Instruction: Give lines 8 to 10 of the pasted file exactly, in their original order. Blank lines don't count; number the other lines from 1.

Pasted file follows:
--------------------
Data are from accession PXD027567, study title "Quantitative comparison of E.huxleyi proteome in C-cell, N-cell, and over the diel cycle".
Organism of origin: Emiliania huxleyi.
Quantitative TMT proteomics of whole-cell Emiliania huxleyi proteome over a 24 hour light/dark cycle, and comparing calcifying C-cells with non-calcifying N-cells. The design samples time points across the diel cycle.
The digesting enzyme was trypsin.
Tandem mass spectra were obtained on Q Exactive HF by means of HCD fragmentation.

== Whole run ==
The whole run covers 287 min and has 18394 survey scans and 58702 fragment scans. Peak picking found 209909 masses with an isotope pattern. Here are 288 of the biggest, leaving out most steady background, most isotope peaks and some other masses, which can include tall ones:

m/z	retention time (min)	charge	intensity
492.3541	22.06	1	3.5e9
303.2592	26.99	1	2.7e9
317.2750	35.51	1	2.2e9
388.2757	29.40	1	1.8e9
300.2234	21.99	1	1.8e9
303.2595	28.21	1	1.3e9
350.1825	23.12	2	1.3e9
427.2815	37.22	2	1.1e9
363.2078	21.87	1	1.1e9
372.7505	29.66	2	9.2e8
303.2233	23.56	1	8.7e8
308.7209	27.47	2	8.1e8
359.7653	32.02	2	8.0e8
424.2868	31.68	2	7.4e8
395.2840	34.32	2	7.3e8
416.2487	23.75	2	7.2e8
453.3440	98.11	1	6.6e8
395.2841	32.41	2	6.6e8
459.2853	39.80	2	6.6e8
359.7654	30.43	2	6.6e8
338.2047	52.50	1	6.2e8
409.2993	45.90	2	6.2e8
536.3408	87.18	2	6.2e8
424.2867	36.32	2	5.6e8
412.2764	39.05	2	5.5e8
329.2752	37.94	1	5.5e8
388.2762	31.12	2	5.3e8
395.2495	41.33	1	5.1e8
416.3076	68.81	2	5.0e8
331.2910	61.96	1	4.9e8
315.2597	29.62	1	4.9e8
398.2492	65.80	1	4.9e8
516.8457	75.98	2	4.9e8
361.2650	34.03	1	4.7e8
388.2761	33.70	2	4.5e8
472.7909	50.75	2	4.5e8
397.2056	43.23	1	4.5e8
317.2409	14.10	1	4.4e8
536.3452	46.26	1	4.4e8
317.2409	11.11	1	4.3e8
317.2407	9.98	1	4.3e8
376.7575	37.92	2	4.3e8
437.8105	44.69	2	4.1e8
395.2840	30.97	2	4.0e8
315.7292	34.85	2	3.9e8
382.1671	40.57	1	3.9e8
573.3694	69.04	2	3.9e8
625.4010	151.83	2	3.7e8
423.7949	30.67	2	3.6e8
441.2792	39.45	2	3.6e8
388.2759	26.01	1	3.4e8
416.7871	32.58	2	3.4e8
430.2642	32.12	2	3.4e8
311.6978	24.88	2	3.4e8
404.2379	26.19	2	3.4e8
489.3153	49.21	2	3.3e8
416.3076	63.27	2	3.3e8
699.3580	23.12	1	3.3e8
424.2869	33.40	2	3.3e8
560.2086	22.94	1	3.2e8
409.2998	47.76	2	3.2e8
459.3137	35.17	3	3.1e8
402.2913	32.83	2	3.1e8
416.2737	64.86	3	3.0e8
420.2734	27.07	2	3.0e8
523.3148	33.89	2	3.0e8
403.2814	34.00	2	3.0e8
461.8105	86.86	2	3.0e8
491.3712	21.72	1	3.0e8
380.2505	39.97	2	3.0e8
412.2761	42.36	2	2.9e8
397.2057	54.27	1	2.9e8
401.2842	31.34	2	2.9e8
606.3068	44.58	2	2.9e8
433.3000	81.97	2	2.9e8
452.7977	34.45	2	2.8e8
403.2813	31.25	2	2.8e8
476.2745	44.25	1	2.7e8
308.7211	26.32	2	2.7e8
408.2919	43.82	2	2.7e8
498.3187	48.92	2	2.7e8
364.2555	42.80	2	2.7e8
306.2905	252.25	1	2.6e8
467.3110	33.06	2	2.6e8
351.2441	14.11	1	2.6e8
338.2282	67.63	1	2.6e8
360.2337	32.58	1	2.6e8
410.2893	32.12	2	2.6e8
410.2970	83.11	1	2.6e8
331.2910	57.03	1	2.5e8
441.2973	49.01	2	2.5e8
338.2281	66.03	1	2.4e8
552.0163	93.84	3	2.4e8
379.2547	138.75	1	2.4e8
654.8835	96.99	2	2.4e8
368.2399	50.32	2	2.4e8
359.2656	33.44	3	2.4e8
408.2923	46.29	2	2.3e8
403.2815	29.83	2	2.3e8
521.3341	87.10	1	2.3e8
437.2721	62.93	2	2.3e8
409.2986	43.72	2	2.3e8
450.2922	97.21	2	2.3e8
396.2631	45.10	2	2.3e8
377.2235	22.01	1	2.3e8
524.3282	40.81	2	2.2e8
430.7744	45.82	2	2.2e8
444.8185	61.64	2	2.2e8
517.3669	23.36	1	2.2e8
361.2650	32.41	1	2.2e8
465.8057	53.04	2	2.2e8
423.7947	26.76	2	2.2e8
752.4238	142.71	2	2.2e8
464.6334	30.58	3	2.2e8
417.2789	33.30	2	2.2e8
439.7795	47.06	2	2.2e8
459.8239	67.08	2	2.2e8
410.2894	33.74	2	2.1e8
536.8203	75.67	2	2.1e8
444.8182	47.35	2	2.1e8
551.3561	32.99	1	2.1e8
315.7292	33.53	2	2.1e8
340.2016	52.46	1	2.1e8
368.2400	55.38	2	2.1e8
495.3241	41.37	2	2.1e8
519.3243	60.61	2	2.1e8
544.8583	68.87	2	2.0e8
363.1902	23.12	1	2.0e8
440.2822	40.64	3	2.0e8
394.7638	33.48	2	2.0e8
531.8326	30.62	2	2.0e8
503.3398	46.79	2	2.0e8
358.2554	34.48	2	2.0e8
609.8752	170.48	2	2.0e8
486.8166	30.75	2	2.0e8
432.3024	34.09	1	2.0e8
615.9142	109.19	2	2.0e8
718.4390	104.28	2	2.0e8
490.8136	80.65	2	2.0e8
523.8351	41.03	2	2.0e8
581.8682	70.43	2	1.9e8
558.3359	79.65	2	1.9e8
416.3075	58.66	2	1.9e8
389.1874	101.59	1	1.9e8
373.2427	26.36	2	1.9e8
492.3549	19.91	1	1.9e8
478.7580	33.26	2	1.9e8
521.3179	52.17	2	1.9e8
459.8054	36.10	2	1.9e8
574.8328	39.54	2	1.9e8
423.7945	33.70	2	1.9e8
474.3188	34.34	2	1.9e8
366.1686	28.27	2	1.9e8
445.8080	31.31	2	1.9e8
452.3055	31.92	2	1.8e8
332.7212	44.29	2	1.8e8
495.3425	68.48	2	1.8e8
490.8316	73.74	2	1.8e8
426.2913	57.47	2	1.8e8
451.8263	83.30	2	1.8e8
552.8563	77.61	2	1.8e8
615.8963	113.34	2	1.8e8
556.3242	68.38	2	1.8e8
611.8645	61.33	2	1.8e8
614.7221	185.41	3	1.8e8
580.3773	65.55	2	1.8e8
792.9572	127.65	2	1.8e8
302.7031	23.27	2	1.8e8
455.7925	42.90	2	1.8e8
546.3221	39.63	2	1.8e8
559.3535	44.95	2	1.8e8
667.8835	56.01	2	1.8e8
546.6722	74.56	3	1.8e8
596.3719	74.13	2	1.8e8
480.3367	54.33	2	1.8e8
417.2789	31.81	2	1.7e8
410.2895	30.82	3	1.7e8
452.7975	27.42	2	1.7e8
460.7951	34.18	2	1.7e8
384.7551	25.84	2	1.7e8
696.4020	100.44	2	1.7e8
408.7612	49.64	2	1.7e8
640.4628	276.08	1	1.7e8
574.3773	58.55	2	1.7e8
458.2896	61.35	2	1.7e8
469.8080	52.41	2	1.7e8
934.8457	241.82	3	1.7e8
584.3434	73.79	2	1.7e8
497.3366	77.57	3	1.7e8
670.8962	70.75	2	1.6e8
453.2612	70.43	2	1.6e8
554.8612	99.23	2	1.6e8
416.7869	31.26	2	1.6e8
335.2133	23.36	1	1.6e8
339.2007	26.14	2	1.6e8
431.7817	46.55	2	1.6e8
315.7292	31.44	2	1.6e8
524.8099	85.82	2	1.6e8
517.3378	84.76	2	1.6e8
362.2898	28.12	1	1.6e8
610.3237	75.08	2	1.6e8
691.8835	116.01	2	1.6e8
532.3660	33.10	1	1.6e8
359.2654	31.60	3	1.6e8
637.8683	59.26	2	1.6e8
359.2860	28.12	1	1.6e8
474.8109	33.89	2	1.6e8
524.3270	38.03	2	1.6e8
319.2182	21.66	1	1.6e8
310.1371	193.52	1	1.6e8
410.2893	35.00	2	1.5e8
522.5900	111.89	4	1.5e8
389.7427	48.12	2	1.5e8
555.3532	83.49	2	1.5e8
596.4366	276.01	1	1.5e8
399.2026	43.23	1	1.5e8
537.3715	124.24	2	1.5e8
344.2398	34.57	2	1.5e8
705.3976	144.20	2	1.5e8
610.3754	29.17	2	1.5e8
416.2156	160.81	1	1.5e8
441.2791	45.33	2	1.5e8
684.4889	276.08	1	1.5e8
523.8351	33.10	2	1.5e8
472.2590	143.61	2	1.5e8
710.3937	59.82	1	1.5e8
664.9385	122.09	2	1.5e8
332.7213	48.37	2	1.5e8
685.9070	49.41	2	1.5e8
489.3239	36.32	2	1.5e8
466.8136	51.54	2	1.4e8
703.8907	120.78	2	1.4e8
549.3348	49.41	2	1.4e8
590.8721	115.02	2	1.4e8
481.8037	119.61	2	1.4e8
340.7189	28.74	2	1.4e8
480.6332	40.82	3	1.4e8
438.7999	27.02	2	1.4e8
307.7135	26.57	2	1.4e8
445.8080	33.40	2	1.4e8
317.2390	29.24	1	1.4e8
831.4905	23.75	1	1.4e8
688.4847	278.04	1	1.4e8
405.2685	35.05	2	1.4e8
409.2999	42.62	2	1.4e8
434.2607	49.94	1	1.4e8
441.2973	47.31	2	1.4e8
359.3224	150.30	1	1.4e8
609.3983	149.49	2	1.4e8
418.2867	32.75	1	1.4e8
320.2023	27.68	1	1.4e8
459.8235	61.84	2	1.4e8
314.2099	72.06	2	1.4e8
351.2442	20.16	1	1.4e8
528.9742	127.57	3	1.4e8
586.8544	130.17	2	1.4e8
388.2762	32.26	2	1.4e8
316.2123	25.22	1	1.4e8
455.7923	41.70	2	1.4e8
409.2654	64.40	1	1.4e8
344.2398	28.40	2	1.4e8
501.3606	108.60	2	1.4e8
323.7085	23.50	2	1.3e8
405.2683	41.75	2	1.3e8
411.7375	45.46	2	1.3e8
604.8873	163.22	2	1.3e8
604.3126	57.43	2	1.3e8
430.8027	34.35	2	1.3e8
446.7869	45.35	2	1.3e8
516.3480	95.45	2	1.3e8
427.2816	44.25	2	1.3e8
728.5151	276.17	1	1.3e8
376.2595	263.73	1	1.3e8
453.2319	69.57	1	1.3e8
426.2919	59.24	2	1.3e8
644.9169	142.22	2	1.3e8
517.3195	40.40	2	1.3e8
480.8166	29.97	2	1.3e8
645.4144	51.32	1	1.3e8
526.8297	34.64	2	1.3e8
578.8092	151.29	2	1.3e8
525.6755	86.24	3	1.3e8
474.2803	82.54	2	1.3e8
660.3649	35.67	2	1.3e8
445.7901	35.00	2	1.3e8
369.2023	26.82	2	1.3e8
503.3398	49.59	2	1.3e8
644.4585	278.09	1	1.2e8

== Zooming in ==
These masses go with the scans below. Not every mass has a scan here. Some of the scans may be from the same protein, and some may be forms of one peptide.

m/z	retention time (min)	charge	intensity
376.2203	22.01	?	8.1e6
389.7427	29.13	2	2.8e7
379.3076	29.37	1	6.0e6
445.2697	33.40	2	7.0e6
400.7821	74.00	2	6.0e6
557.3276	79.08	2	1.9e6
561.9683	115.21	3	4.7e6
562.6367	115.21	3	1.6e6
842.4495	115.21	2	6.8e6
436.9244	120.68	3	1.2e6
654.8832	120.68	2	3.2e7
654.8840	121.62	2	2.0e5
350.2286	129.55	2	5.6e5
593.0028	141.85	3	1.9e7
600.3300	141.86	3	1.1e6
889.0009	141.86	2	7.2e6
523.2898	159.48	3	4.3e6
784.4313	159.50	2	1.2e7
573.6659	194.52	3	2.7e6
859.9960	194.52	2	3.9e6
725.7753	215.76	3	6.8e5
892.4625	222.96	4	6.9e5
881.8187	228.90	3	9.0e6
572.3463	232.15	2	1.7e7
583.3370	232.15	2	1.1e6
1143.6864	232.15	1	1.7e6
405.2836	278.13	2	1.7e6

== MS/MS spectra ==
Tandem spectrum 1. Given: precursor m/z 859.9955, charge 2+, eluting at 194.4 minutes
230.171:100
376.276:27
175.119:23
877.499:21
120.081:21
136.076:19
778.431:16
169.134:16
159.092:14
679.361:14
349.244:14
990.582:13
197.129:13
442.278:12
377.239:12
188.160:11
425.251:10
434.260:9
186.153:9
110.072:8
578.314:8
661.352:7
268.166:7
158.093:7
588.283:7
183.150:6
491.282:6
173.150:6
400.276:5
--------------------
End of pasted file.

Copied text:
m/z	retention time (min)	charge	intensity
492.3541	22.06	1	3.5e9
303.2592	26.99	1	2.7e9